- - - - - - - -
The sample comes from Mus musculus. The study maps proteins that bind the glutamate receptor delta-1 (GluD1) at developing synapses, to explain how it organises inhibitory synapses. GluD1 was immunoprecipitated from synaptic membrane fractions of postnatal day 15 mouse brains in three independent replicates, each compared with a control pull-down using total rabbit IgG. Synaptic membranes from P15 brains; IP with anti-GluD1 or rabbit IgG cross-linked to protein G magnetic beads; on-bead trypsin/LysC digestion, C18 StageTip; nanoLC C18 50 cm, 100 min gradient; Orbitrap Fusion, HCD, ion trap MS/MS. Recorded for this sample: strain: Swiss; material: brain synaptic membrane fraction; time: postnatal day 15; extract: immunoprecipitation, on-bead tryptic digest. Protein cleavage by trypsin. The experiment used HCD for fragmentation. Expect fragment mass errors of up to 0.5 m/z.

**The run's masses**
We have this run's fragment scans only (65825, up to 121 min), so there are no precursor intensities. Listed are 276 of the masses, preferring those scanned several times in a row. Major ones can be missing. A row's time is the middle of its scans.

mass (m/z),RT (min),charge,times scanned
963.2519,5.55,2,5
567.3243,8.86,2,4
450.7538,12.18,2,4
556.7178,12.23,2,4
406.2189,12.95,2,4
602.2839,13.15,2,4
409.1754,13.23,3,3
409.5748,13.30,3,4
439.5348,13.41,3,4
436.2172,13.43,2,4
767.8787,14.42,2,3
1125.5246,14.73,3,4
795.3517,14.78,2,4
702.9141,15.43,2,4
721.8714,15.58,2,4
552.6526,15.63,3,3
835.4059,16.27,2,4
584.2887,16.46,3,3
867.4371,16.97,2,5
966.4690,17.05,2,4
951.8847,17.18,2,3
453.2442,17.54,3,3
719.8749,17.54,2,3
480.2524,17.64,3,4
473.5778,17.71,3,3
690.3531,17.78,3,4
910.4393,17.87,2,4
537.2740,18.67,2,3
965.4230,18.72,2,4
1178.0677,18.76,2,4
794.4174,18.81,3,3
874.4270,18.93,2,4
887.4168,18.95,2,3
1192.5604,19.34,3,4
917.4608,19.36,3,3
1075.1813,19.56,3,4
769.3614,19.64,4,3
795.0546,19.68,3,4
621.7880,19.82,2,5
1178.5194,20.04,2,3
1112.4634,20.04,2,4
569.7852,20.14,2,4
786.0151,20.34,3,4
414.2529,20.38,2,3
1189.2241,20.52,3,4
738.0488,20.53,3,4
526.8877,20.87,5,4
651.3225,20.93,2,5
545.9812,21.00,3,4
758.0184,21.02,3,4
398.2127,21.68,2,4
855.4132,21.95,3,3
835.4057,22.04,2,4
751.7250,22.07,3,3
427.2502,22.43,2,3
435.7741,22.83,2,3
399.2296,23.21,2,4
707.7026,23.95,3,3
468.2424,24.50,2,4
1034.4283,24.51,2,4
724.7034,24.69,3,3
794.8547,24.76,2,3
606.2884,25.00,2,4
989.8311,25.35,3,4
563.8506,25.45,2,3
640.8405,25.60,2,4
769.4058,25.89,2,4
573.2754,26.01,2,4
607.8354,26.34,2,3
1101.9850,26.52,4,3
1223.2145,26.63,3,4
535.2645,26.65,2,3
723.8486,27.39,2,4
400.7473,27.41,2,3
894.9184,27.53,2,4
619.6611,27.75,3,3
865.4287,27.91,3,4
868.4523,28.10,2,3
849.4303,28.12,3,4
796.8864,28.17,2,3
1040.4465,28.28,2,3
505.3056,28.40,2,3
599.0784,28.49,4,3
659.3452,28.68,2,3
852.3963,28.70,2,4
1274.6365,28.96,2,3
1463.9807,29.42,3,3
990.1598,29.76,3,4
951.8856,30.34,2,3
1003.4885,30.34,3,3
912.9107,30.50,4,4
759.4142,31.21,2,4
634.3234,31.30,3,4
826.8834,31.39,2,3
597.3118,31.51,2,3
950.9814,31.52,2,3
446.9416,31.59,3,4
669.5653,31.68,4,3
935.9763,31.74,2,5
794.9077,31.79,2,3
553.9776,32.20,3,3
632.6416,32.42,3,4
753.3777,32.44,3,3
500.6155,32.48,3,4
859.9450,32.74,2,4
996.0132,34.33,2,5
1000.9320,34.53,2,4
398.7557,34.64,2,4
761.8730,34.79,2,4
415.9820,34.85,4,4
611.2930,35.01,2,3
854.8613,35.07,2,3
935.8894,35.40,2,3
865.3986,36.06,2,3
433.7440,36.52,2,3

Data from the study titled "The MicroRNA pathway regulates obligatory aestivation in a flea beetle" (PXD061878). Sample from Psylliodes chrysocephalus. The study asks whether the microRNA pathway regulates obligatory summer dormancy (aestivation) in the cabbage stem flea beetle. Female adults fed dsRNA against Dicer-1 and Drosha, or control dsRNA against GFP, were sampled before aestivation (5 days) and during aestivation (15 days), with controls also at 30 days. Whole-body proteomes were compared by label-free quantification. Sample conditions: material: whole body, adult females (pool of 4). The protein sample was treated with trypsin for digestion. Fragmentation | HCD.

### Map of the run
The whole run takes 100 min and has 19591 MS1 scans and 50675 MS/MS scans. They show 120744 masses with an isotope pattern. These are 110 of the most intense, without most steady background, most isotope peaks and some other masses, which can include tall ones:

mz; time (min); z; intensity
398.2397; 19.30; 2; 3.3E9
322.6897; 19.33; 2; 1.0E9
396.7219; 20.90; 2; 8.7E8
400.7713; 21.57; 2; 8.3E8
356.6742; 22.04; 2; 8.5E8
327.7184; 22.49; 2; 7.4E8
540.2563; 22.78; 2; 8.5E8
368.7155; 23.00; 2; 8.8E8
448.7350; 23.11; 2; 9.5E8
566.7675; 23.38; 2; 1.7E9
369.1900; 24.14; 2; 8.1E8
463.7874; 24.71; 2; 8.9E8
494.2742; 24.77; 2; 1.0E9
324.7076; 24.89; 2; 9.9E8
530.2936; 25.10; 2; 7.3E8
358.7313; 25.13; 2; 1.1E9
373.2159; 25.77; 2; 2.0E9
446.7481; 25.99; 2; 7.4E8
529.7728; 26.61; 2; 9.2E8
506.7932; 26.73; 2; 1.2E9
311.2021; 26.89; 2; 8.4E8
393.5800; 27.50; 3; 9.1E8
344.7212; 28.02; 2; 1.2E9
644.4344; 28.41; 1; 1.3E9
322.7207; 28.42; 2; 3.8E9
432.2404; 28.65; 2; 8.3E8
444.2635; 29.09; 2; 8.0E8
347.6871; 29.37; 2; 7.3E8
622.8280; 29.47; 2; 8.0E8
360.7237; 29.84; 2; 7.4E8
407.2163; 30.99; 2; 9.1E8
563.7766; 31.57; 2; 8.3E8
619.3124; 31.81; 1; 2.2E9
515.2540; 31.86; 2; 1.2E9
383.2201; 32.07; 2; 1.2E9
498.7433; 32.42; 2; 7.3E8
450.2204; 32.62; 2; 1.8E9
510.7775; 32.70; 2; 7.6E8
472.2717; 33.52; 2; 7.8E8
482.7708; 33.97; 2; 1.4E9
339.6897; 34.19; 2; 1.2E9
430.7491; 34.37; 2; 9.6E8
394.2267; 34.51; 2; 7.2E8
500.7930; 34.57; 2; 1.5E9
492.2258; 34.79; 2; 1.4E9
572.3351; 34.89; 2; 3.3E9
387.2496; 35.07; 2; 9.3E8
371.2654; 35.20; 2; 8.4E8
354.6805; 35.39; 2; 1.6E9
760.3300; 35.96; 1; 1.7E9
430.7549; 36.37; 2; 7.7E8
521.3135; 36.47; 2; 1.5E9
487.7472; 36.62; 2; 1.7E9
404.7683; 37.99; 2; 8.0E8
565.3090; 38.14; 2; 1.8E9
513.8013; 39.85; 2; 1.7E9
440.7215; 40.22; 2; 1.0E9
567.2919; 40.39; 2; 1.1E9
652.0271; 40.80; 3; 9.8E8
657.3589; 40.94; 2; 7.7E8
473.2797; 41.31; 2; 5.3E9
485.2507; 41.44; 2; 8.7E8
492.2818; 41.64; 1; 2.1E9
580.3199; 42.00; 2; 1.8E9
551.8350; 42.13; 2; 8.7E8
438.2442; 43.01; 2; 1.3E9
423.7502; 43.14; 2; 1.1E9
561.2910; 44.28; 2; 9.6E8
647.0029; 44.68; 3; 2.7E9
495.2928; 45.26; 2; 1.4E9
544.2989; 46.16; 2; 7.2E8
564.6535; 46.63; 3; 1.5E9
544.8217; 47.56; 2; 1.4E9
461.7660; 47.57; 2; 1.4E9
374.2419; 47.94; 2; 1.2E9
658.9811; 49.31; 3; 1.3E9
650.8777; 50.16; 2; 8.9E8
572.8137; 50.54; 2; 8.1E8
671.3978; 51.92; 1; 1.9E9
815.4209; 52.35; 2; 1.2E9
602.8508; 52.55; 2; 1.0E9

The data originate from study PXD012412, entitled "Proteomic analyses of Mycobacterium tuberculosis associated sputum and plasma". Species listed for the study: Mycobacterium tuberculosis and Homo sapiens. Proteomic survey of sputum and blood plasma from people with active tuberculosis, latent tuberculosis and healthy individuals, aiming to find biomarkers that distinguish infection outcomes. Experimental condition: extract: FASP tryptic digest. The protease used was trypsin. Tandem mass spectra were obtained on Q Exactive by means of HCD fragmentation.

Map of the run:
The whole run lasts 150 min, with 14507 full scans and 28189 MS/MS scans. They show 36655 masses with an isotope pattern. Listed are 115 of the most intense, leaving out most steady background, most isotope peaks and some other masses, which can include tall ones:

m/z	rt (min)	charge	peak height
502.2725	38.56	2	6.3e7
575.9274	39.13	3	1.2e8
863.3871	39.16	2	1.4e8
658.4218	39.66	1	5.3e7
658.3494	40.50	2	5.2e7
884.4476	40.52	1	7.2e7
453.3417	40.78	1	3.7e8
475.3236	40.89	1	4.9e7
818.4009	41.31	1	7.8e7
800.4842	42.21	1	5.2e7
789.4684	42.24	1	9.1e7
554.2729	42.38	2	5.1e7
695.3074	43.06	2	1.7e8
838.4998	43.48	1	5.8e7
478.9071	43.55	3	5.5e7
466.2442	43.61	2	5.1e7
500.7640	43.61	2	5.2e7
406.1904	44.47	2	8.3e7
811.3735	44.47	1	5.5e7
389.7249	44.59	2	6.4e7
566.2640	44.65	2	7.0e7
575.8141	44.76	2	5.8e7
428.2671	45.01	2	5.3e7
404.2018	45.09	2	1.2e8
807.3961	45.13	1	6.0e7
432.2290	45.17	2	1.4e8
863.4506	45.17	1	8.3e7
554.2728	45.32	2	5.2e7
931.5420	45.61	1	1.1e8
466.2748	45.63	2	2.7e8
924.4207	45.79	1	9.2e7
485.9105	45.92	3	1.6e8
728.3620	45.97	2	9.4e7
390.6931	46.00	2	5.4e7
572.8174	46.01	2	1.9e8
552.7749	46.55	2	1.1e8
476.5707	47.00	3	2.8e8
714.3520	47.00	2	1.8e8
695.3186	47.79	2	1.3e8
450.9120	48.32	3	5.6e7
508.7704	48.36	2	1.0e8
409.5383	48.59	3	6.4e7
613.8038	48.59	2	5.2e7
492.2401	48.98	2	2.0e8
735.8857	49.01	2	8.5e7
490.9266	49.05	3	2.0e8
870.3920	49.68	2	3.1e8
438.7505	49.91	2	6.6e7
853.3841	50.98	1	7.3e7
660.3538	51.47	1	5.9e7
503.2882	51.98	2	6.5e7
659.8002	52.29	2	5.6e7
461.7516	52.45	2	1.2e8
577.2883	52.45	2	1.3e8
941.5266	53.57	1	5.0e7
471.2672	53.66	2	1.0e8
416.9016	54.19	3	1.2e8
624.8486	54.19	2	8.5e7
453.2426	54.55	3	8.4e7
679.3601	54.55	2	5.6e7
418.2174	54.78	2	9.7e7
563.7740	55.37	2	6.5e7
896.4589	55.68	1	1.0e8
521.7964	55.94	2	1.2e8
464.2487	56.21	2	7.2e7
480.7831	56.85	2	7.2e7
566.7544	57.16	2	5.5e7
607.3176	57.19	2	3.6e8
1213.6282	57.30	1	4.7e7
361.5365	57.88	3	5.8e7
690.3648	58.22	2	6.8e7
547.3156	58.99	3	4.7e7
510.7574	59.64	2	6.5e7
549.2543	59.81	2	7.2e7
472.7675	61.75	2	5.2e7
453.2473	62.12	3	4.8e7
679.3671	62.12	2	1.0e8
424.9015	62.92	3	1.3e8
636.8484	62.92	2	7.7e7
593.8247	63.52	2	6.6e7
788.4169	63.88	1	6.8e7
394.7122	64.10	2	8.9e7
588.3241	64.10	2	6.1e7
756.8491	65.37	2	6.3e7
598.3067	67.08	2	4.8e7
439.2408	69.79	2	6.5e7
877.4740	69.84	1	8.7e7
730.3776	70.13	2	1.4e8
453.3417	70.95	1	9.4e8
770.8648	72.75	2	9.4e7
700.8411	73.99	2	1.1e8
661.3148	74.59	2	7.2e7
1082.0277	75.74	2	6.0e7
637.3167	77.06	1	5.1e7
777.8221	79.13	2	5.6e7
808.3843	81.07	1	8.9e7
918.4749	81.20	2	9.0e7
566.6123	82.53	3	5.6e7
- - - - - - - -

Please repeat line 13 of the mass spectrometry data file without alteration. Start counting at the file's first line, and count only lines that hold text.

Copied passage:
439.5348,13.41,3,4